Make some noise

As the Blues hockey team prepares to skate onto the ice at the start of each game, public address announcer Tom Calhoun declares: “Get ready to make some noise tonight. It’s time for Bluuuues hockey.” The organist jumps in, his music continuing to lead the crowd’s enthusiasm. “Clap chants” is a term given to music intended to spark fans’ clapping.

The organist already has gained the interest of the fans at the game, playing several times during the pregame warm-up and as people file in to their seats. He continues to get the crowd involved in supporting the team as the players take the ice.

Jeremy began playing the organ at Masses at St. James Church in Potosi when he was 12. His grandmother had given his parents a small home organ that came in handy when Jeremy’s mom played at St. James.

He became interested in music at school. He first taught himself to play the organ, and his mother refined his skill as he progressed. “I thought it was cool that I could play some of the songs they play at church,” Jeremy explains, as he sits in the expansive choir loft of Sacred Heart Church. “My mom had some of the music from when she played at church. I started playing, and it became a passion of mine.”

He was asked to play at church, so he practiced with the organist there, who taught him a little more. “It was just something I wanted to do. I wasn’t superadvanced at 12,” Jeremy says with a laugh. “But I could get through a service.”

The first time he played by himself, as the bells rang just before Mass his hands were shaking. He made it through the first song and calmed down by the time he played the “Gloria.”

Experience counts

Later, as a student at Southeast Missouri State University, he played the organ regularly at Cathedral of St. Mary of the Annunciation and sometimes at the Newman Center on campus. He also sang in the choir at the National Shrine of the Miraculous Medal near Perryville. For six seasons, he played the organ for the SEMO baseball games and some basketball games.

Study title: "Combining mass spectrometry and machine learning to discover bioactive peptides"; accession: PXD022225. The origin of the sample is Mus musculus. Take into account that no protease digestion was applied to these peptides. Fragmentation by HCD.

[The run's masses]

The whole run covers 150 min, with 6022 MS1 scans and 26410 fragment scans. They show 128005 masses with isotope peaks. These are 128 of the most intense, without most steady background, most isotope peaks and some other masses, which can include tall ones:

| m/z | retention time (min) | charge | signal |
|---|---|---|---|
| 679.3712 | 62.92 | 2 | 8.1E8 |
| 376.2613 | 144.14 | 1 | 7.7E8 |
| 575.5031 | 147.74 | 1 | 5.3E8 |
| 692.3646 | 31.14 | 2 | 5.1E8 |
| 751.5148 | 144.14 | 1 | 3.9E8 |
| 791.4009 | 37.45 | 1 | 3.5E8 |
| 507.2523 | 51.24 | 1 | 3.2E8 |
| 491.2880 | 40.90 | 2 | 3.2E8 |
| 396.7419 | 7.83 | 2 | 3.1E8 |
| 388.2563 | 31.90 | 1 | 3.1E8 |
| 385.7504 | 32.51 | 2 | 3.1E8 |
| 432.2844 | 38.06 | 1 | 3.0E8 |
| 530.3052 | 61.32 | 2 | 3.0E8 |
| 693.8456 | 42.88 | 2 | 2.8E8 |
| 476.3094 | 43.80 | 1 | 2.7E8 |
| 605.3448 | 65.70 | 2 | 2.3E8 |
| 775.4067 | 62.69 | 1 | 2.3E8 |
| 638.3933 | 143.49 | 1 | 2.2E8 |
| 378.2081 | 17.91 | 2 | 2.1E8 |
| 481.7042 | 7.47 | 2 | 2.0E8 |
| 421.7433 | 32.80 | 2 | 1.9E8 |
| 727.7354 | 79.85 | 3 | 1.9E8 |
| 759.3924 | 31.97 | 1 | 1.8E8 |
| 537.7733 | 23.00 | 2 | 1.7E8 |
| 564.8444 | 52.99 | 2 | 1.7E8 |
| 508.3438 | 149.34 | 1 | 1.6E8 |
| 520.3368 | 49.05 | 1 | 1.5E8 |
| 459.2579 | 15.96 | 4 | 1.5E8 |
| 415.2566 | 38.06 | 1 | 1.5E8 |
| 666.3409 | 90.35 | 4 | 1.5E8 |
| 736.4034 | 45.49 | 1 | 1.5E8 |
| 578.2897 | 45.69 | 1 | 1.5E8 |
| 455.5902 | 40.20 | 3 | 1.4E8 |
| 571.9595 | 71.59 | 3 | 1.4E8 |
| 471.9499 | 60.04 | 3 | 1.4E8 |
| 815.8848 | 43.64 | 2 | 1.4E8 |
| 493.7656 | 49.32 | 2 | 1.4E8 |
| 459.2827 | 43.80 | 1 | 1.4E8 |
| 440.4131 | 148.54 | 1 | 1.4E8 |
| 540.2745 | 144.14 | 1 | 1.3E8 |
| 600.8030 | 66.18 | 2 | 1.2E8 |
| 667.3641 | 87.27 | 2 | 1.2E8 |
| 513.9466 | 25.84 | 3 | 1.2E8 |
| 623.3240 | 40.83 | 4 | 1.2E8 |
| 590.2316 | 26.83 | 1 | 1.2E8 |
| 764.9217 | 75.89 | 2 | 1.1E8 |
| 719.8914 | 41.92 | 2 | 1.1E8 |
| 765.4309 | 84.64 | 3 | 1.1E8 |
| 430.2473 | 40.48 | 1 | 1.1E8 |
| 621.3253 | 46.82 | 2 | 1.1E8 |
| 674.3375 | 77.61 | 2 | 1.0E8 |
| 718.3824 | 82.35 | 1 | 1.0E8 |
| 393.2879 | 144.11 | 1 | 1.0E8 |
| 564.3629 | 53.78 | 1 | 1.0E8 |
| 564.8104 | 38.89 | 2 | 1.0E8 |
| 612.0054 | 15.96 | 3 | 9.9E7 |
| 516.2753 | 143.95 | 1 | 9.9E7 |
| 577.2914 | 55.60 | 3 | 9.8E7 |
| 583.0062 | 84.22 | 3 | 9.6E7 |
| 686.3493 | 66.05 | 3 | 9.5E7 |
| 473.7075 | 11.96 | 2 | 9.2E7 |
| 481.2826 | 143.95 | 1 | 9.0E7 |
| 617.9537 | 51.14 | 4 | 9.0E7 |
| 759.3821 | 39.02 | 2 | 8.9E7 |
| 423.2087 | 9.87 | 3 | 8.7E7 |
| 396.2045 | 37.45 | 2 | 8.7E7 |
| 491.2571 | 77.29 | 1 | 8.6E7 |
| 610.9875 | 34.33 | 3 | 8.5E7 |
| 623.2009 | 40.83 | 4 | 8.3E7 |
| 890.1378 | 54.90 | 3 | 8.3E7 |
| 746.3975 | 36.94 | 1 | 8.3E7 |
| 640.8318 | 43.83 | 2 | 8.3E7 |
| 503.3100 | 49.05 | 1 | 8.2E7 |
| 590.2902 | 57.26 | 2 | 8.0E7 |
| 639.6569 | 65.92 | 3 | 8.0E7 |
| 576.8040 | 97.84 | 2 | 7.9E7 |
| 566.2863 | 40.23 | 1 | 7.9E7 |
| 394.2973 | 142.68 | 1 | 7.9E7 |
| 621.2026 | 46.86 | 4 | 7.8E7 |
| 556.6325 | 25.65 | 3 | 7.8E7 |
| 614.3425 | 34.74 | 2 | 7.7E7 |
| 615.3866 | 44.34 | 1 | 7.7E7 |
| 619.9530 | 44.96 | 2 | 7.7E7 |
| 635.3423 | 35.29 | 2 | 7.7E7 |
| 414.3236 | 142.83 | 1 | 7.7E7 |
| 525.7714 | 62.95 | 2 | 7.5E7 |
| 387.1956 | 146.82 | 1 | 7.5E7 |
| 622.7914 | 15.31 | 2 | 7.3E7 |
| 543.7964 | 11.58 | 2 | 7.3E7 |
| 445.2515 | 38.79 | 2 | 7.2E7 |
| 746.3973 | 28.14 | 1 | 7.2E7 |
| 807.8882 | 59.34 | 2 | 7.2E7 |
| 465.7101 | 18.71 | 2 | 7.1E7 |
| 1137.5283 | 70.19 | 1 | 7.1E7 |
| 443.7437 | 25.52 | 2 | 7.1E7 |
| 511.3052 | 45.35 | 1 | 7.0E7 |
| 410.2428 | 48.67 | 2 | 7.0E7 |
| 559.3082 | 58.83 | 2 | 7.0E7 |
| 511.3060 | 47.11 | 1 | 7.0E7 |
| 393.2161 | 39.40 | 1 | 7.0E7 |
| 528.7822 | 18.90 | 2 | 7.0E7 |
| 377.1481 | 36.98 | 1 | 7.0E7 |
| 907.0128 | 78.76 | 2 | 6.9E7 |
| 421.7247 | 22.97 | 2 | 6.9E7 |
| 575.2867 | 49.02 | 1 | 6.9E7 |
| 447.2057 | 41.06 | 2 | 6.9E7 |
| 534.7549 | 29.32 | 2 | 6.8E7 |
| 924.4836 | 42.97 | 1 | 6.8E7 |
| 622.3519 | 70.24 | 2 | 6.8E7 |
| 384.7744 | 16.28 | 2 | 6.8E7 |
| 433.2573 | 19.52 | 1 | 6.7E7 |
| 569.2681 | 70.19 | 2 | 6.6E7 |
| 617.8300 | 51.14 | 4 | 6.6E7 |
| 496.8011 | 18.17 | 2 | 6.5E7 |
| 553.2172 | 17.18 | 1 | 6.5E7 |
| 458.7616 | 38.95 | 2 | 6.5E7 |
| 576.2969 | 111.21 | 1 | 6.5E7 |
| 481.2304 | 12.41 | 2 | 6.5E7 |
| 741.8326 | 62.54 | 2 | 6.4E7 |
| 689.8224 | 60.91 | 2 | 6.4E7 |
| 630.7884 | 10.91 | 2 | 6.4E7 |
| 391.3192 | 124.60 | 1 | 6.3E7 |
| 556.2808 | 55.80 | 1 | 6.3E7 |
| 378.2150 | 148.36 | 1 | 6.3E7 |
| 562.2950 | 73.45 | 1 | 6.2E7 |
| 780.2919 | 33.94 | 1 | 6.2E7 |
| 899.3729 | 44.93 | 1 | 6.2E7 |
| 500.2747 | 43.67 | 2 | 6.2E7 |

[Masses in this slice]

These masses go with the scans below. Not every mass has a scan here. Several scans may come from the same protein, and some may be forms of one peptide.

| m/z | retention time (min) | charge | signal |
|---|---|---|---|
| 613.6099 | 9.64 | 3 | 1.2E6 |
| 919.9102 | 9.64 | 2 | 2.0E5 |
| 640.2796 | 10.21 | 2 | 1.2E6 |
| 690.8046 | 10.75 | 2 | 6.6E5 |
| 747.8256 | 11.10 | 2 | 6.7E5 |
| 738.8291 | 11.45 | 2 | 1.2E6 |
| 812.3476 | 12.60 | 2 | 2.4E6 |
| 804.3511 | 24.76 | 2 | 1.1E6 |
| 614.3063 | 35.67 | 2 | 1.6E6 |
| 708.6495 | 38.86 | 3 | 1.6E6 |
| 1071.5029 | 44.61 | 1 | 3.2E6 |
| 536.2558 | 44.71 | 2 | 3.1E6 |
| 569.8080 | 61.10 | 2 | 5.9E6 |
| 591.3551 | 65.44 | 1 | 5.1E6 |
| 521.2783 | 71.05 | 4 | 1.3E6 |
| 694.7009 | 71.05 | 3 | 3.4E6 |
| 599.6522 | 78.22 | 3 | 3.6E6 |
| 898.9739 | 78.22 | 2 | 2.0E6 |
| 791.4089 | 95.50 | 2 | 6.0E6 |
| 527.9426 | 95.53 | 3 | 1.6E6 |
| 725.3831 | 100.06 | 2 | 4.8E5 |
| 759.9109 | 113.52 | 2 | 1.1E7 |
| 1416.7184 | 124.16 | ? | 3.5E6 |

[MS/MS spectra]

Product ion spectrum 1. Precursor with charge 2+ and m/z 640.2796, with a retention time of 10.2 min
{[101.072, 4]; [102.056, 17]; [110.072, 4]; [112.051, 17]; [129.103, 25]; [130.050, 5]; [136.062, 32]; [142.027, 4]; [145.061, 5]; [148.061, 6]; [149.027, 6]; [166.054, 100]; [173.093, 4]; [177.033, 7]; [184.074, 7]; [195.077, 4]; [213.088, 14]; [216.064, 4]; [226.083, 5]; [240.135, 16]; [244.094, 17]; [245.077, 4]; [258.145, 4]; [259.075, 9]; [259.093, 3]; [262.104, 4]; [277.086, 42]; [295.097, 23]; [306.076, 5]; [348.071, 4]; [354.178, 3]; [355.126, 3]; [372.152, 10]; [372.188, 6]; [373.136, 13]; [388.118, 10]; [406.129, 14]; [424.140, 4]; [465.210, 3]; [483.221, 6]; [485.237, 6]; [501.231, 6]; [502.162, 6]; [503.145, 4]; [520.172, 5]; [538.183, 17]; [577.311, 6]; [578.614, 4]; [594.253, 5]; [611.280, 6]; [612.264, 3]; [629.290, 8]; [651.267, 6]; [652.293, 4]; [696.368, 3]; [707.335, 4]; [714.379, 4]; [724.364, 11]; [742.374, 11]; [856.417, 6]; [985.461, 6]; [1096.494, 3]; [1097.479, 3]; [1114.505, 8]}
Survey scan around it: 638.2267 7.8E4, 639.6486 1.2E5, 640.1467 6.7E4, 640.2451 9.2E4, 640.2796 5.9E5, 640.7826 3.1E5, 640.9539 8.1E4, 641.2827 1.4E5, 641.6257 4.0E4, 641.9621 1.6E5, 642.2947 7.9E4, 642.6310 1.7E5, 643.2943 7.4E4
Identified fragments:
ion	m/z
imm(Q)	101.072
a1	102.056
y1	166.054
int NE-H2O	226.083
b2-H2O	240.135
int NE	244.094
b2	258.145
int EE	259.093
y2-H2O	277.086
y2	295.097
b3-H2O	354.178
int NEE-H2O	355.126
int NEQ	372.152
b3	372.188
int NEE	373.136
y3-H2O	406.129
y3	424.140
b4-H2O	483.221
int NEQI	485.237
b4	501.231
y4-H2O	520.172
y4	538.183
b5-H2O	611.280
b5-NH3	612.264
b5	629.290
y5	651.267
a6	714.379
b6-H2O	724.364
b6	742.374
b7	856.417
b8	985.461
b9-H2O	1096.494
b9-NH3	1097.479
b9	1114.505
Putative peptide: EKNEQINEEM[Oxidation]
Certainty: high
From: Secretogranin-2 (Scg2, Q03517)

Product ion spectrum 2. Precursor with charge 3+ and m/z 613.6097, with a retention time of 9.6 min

After college, Jeremy taught music part-time at Immaculate Conception School in Jackson, Mo., and was director of the shrine’s professional choir. He later was the organist for the Memphis Redbirds, a minor-league baseball team affiliated with the St. Louis Cardinals.

He had studied with former Cardinals and Blues organist Ernie Hayes. When the Blues were looking for an organist at the start of the 2007-08 season, knowing Jeremy’s background, they hired him to play at the Scottrade Center. He hasn’t missed a home game since.

In St. Louis, he worked for Christ Prince of Peace Parish as director of liturgical music before going to Most Sacred Heart in 2013. His role has included leading the choir and parish music, including for weddings and funerals. At Most Sacred Heart, Jeremy teaches music one day a week at the school and leads all the music. The church has an organ with “a gorgeous tone to it,” he notes.

Jeremy’s approach

When approaching liturgical music, Jeremy uses a sports analogy: taking it one Mass at a time. “I focus on the liturgy itself. I look at the readings, what season we’re in and what music would best support the Mass and work with the musicians to get the most out of them. Sometimes it means picking different music depending on who is at what Mass, but I do my best to get the best sound and the best musical selection for each Mass.”